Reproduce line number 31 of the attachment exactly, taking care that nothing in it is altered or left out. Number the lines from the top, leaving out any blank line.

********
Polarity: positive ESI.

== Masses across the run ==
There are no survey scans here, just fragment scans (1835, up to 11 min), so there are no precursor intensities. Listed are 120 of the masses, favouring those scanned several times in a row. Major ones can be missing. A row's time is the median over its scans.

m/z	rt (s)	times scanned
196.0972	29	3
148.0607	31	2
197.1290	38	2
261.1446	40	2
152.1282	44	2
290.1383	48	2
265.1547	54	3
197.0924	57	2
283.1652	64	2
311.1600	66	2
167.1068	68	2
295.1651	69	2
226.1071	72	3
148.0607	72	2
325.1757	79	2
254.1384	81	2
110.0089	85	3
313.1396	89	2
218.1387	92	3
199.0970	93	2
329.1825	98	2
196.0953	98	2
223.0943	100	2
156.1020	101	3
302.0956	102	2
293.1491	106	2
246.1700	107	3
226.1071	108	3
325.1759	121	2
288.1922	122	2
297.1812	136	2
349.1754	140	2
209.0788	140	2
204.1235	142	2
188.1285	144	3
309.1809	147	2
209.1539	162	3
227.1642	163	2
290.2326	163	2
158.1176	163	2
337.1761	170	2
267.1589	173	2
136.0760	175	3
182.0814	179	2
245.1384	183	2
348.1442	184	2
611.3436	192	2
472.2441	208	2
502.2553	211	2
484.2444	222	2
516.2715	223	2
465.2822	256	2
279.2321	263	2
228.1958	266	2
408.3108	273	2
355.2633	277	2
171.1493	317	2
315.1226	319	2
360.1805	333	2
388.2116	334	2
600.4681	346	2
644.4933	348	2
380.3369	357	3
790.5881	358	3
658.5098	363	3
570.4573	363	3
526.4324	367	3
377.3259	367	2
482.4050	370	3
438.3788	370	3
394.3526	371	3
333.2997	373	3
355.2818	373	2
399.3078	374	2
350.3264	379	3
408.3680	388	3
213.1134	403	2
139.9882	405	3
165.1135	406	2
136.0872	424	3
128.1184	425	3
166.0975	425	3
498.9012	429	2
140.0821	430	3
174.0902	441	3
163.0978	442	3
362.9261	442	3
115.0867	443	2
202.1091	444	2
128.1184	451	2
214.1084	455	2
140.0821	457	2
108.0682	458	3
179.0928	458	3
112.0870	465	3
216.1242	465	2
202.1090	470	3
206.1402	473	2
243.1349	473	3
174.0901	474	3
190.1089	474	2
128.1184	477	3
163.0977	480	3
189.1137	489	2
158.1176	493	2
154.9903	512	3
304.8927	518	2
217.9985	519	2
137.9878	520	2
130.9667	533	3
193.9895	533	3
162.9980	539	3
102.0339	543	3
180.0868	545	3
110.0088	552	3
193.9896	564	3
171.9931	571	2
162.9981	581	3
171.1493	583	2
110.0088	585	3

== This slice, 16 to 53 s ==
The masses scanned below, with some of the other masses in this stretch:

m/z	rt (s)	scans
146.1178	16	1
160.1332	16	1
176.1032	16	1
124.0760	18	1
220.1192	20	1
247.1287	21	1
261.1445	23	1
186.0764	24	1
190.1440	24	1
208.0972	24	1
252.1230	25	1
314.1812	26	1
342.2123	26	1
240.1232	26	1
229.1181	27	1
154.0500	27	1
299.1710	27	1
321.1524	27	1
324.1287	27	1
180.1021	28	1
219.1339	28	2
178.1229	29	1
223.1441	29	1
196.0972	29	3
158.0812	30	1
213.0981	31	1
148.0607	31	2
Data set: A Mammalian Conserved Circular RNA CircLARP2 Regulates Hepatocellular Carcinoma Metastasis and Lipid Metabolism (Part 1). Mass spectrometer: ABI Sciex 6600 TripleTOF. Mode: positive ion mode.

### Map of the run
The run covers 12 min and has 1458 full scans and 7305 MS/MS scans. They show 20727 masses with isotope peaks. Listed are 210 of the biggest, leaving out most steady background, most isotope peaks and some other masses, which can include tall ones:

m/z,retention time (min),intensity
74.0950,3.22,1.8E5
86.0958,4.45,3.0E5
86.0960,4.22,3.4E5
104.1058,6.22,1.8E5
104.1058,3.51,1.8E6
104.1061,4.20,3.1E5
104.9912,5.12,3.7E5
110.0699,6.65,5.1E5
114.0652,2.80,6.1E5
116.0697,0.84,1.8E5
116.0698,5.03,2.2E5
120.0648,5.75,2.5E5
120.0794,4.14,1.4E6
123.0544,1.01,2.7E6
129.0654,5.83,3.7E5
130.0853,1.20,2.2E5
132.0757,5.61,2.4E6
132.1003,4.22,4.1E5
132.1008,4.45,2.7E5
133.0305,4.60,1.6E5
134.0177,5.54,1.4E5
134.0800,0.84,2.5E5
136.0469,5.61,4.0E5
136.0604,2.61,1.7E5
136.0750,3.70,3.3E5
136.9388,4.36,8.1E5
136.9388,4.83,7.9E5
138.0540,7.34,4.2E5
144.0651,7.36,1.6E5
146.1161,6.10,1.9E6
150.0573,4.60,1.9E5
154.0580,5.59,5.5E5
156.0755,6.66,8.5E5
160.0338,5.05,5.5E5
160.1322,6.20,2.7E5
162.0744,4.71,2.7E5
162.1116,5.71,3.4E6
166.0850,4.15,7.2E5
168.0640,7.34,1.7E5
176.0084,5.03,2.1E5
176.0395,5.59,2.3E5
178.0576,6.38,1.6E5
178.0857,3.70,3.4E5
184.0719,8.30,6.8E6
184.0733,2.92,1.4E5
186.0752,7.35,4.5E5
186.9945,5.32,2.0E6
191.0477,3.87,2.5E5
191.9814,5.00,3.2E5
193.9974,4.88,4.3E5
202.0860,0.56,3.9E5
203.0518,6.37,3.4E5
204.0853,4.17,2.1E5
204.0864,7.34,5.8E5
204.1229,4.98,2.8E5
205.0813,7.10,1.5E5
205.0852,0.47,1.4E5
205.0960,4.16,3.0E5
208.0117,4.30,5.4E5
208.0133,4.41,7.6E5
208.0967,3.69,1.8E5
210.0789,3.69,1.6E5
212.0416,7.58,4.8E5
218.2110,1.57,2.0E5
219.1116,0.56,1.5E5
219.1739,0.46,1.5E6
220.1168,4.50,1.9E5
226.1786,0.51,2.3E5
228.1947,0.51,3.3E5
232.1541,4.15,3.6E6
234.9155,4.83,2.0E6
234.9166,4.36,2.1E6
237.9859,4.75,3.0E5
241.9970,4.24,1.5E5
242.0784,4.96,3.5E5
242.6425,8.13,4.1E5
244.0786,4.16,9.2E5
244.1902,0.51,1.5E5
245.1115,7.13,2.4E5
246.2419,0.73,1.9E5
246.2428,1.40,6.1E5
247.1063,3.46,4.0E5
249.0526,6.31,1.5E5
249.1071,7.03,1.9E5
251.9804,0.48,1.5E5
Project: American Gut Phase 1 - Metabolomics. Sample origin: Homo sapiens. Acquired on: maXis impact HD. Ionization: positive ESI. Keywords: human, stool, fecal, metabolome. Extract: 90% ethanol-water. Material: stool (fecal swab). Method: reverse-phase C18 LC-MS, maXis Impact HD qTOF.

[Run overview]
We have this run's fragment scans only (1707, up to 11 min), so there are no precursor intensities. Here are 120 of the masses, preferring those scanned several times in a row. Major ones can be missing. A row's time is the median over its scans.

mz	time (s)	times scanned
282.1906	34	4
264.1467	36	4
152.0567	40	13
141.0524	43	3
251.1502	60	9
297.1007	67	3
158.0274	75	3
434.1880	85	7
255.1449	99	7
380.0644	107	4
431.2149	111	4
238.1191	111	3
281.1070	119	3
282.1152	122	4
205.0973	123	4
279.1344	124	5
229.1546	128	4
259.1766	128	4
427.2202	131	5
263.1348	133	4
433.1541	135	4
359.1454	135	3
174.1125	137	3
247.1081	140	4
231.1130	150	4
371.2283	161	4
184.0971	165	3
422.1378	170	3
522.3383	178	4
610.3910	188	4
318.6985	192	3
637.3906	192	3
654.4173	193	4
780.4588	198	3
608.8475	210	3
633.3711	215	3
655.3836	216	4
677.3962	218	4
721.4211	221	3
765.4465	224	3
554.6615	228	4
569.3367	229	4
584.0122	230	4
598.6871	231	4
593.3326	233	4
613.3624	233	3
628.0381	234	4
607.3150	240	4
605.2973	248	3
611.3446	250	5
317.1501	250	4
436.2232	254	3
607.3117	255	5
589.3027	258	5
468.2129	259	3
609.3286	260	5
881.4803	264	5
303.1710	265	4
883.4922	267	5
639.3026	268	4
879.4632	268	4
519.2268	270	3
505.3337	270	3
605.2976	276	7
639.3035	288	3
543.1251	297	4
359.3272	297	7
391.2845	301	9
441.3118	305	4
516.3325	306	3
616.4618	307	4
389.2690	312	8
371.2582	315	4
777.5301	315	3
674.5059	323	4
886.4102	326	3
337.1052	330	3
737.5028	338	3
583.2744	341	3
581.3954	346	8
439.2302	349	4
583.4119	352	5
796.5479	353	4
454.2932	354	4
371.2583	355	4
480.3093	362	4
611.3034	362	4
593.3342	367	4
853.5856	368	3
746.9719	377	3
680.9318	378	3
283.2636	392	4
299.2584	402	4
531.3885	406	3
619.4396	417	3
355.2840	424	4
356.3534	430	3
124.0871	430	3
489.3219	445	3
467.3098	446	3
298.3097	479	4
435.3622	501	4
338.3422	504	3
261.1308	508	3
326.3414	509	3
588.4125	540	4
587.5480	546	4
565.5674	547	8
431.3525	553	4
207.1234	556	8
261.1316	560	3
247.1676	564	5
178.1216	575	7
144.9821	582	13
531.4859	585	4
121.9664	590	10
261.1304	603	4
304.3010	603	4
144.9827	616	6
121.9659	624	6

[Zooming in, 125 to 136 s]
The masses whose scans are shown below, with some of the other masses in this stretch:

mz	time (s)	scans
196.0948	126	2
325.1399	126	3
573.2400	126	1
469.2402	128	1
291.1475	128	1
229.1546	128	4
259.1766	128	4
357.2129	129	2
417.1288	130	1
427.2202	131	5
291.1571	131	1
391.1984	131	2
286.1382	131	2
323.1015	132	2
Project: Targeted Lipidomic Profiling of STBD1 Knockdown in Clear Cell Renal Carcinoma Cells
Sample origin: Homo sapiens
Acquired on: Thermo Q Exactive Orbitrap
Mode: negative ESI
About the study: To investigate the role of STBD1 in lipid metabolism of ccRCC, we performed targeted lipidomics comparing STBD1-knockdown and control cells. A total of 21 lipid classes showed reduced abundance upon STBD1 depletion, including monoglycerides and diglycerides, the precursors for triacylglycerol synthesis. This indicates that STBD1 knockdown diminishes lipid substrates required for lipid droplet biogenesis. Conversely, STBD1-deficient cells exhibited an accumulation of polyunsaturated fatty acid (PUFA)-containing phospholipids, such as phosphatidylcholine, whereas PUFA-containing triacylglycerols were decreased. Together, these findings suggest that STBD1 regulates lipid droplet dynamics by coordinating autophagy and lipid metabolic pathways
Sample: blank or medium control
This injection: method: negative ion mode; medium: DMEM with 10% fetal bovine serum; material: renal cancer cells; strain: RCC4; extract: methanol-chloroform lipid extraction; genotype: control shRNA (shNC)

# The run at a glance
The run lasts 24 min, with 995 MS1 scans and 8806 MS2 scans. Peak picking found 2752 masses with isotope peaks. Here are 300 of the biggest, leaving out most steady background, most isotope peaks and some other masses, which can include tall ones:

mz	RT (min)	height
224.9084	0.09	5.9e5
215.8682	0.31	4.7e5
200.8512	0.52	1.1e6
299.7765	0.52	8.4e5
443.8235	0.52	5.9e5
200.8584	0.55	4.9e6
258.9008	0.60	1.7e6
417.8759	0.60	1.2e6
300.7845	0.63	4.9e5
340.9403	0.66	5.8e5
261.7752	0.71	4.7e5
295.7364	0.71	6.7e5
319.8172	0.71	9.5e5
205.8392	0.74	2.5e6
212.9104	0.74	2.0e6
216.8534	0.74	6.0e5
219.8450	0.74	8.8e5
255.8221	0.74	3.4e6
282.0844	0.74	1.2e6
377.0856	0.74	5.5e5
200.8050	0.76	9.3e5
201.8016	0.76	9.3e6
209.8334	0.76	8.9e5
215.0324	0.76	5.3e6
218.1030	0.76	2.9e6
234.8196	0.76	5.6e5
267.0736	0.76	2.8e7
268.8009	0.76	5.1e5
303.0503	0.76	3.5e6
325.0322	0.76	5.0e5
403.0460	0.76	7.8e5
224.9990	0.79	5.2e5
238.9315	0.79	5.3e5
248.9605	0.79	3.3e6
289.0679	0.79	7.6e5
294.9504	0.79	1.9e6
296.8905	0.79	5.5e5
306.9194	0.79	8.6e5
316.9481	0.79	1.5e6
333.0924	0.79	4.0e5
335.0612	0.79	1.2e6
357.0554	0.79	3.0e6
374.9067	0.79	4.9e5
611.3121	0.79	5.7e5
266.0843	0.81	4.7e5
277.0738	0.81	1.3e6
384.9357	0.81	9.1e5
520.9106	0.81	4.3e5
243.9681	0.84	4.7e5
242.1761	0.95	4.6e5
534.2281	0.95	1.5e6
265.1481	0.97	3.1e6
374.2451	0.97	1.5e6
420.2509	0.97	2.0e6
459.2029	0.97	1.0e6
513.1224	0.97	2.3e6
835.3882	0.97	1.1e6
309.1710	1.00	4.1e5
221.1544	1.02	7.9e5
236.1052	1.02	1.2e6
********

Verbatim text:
246.1700	107	3